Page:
Jane Raleigh
Specialist Occupational Therapist
West Dorset General Hospital

 painClick below to link to:

bullet   History of chronic pain
bulletCognitive behavioural model of pain
bulletEmotional processing and chronic pain
bulletMain page

Fibromyalgia syndrome (FM) is a disorder of widespread myalgia; hyperalgesia  (increased sensitivity to painful stimuli); allodynia (pain produced by non noxious stimuli);  poor, non-restorative sleep and generalized fatigue (Bennett, 1993).  The prevalence of the syndrome is up to six times greater in women (Wolfe, Ross, Anderson, Russell & Herbert 1995).   It accounts for between 10 and 20% of all new out-patient referrals to rheumatology clinics (Wolfe, Ross, Alderson, Russell & Herbert 1995) and is reputed to be the most common diagnosis in rheumatology out-patients under the age of 50 (Yunus et al., 1981).

 Despite much research and many different theories, evidence for an organic aetiology remains elusive (Bengtsson, Henriksson & Larsson, 1986; Carette, Oakson, Guimont & Steriade 1993; Jacobsen, Wildschiodtz & Danneskiold-Samsoe 1991; Simms, Roy, Hrovat & Anderson  1994; Yunus, Kalyan-Raman, Masi & Aldag, 1989); Wolfe, 1997).  Numerous studies have, however, shown a high incidence of psychological distress in patients with fibromyalgia (Ahles, Yunus, Riley, Bradley & Masi 1984; Alfici, Sigal & Landau 1989; Clark, Campbell, forehand, Tindall & Bennett 1985; Goldenberg, 1986; Hudson, Hudson, Pliner, Goldenberg & Pope 1985; Hudson,  Goldenberg, Harrison, Keck & Schlesinger 1992; Kirmayer, Robbins & Kapusta 1988; Piergiacomi , Blasetti, Berti, Ercolani & Cervini 1989; Tariot, Yocum & Kalin 1986).  In light of the continued lack of evidence of an organic cause, even Frederick Wolfe, who helped develop the construct of and diagnostic criteria for FM, acknowledges that there is little evidence that it is a disease (Wolfe, 1997).  At the present time, therefore, it is probably most helpful to view fibromyalgia as a chronic, diffuse pain syndrome (Carette, 1995).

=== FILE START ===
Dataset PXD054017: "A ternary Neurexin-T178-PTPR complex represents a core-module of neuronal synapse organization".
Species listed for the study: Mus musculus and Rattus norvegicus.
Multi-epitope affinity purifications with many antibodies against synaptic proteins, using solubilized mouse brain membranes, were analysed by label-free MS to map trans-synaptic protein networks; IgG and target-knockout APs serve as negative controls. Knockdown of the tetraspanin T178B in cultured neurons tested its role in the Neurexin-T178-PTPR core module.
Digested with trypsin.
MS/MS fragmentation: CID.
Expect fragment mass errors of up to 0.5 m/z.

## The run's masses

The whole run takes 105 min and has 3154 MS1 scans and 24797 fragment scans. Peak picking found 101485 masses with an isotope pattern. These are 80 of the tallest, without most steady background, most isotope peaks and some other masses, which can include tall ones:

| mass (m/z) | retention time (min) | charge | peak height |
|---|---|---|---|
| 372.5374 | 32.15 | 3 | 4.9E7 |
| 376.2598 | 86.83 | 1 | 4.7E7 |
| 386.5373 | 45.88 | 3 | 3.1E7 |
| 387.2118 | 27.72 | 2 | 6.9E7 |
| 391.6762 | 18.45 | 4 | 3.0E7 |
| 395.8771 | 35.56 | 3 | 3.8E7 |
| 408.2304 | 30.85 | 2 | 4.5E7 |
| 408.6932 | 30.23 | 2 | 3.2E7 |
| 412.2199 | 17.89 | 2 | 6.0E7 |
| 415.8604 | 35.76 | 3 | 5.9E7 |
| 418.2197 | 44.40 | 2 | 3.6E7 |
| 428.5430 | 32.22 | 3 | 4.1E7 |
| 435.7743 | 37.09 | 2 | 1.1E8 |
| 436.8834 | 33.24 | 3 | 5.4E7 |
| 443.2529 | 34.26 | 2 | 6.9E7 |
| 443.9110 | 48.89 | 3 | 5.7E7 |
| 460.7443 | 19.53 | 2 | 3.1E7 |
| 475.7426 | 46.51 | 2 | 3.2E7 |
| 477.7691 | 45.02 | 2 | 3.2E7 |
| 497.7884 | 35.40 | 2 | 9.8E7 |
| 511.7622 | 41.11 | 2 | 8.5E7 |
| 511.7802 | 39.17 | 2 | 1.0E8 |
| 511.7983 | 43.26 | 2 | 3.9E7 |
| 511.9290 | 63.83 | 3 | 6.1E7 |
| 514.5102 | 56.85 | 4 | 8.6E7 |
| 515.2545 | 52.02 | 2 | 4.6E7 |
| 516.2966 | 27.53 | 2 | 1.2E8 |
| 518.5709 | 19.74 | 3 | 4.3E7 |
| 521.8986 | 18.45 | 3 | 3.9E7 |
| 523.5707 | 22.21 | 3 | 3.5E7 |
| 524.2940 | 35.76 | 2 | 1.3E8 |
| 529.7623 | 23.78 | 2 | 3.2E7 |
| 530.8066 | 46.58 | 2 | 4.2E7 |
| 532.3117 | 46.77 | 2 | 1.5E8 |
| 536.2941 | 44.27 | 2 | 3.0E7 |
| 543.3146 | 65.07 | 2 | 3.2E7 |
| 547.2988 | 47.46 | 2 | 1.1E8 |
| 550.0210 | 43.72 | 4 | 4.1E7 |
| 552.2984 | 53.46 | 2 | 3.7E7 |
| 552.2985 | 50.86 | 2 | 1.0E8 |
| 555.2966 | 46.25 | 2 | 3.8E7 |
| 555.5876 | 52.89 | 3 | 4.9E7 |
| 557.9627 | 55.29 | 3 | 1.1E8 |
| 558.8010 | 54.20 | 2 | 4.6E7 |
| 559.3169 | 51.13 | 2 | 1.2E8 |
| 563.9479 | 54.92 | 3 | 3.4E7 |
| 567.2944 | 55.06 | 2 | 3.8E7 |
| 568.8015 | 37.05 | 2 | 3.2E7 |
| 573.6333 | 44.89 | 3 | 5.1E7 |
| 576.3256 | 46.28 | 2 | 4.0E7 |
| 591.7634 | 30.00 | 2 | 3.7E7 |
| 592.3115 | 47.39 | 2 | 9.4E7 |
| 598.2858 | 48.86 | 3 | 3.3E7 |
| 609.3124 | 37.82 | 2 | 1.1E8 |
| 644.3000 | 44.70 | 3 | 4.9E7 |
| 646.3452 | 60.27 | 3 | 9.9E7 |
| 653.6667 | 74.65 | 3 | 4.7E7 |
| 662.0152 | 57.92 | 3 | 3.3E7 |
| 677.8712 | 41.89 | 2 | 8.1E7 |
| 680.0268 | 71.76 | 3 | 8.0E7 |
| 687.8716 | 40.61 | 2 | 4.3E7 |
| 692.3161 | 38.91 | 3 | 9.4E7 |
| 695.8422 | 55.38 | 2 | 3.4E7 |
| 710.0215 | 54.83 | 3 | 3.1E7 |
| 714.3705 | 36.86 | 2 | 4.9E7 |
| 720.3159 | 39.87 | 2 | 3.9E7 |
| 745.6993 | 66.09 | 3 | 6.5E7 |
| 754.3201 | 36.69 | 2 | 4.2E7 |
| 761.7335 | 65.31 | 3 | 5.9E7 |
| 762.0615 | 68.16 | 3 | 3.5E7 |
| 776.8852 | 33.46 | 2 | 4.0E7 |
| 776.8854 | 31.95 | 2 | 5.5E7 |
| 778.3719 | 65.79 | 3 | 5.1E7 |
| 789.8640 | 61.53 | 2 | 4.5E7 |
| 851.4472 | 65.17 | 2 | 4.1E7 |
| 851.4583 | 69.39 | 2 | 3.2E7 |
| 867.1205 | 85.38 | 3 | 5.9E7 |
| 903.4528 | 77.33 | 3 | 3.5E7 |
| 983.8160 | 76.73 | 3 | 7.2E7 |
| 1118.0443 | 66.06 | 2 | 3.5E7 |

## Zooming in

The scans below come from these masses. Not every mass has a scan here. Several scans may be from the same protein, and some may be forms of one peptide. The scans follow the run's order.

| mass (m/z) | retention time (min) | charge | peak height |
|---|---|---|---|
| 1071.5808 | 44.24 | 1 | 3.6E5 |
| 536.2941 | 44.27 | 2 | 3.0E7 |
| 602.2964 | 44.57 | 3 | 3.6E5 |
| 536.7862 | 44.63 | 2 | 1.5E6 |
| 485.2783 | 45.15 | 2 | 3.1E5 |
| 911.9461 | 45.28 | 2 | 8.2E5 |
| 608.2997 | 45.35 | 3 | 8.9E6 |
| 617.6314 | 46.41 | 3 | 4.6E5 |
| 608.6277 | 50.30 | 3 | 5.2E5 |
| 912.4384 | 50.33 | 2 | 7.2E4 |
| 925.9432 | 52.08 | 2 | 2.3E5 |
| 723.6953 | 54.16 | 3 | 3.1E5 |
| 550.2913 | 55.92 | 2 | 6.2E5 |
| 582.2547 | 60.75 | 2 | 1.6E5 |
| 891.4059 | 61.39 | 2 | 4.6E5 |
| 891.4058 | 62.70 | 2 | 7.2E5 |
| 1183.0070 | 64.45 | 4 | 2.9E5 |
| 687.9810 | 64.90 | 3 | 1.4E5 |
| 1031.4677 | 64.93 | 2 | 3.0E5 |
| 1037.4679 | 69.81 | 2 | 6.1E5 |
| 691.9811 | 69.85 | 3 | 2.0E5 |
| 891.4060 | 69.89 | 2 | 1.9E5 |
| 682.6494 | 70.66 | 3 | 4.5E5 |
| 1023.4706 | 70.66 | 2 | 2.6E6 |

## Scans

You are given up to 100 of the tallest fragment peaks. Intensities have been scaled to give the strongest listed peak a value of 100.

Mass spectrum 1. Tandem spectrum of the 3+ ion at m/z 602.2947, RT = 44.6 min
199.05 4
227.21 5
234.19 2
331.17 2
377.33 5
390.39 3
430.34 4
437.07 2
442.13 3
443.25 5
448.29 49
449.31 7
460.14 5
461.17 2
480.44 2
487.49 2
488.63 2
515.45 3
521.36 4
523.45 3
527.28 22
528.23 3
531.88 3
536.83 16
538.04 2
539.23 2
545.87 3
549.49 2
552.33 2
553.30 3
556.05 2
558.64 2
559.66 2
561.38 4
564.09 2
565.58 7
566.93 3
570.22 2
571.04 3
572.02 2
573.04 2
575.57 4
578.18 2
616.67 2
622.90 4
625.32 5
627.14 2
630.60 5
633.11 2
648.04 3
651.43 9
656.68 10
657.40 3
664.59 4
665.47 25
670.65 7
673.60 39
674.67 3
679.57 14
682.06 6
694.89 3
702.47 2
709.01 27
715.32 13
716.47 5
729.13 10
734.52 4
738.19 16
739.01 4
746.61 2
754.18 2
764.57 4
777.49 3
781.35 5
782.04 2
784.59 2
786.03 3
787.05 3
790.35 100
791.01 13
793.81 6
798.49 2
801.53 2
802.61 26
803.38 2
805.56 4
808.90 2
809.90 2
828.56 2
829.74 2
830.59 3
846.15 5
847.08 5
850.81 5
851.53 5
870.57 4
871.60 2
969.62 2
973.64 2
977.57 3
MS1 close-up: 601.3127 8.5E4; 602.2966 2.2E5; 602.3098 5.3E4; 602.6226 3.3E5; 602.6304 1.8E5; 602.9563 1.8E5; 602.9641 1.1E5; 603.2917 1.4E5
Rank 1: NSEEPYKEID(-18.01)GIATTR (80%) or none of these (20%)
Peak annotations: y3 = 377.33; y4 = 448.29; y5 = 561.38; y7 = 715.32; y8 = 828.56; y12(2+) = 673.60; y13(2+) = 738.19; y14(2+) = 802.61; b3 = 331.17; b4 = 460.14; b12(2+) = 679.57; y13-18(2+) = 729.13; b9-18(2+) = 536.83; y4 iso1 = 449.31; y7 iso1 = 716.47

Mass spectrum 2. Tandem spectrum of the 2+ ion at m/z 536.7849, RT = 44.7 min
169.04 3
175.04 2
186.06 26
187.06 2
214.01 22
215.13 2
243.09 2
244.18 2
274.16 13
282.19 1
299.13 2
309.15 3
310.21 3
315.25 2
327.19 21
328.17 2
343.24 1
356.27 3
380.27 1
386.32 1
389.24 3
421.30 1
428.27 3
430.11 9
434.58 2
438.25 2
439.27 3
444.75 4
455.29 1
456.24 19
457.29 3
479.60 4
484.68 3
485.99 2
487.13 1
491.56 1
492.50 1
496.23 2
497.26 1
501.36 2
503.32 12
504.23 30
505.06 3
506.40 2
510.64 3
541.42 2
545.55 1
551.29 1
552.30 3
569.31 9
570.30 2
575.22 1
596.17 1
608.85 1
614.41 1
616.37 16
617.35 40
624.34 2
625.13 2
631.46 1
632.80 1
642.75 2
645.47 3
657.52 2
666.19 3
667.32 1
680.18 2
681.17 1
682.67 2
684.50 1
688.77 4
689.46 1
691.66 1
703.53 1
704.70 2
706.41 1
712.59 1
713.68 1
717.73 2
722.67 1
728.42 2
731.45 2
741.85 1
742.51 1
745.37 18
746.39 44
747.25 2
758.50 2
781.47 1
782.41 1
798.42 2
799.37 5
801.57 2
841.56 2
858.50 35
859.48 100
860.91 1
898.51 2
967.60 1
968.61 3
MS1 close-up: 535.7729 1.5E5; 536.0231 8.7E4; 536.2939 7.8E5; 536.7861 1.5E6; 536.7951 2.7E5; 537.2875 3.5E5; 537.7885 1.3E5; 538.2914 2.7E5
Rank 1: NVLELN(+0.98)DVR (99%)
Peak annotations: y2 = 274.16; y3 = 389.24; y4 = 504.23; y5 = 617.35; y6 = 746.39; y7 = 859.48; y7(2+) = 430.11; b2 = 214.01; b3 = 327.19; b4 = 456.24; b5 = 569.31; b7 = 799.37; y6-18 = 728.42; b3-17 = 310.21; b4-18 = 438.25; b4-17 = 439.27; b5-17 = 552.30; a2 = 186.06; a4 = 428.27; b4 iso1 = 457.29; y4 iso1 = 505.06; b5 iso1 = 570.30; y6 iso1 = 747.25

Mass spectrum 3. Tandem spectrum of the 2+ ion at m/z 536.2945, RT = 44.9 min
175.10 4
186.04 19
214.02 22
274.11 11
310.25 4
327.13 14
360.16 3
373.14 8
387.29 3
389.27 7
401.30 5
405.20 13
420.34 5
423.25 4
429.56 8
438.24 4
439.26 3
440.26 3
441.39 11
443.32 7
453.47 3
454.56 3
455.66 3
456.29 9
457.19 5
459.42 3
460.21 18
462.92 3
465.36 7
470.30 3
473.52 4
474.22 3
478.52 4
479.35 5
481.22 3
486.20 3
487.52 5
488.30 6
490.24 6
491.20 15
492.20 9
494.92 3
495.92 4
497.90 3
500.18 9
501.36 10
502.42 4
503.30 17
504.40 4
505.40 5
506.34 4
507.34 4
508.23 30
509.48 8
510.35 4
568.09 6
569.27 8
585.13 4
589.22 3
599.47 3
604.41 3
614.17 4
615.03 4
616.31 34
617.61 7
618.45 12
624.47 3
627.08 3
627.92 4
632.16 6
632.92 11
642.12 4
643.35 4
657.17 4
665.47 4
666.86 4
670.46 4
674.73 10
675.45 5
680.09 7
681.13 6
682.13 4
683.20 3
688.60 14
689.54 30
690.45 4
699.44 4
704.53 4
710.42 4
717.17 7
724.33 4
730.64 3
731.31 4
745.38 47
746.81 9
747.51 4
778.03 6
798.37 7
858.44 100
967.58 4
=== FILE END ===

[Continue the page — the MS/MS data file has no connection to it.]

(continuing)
The polysymptomatic picture of fibromyalgia, with individuals commonly reporting subjective joint swelling; joint stiffness; generalized weakness; hyperaesthesia; thermoregulatory dysfunction; irritable bowel; irritable bladder; poor short term memory and food intolerances is reminiscent of somatisation disorder.  Several studies have found an association between fibromyalgia and somatisation on the Symptom Checklist-90 (for example, Hudson, Hudson, Pliner, Goldenberg & Pope 1985; Kirmayer, Robbins & Kapusta 1988).  Developing this idea further, Brosschot and Aarsse (2001) recently proposed that fibromyalgia may be partly caused, or sustained by, restricted emotional processing and the subsequent attribution of emotional arousal to somatic causes.

The link between emotion and pain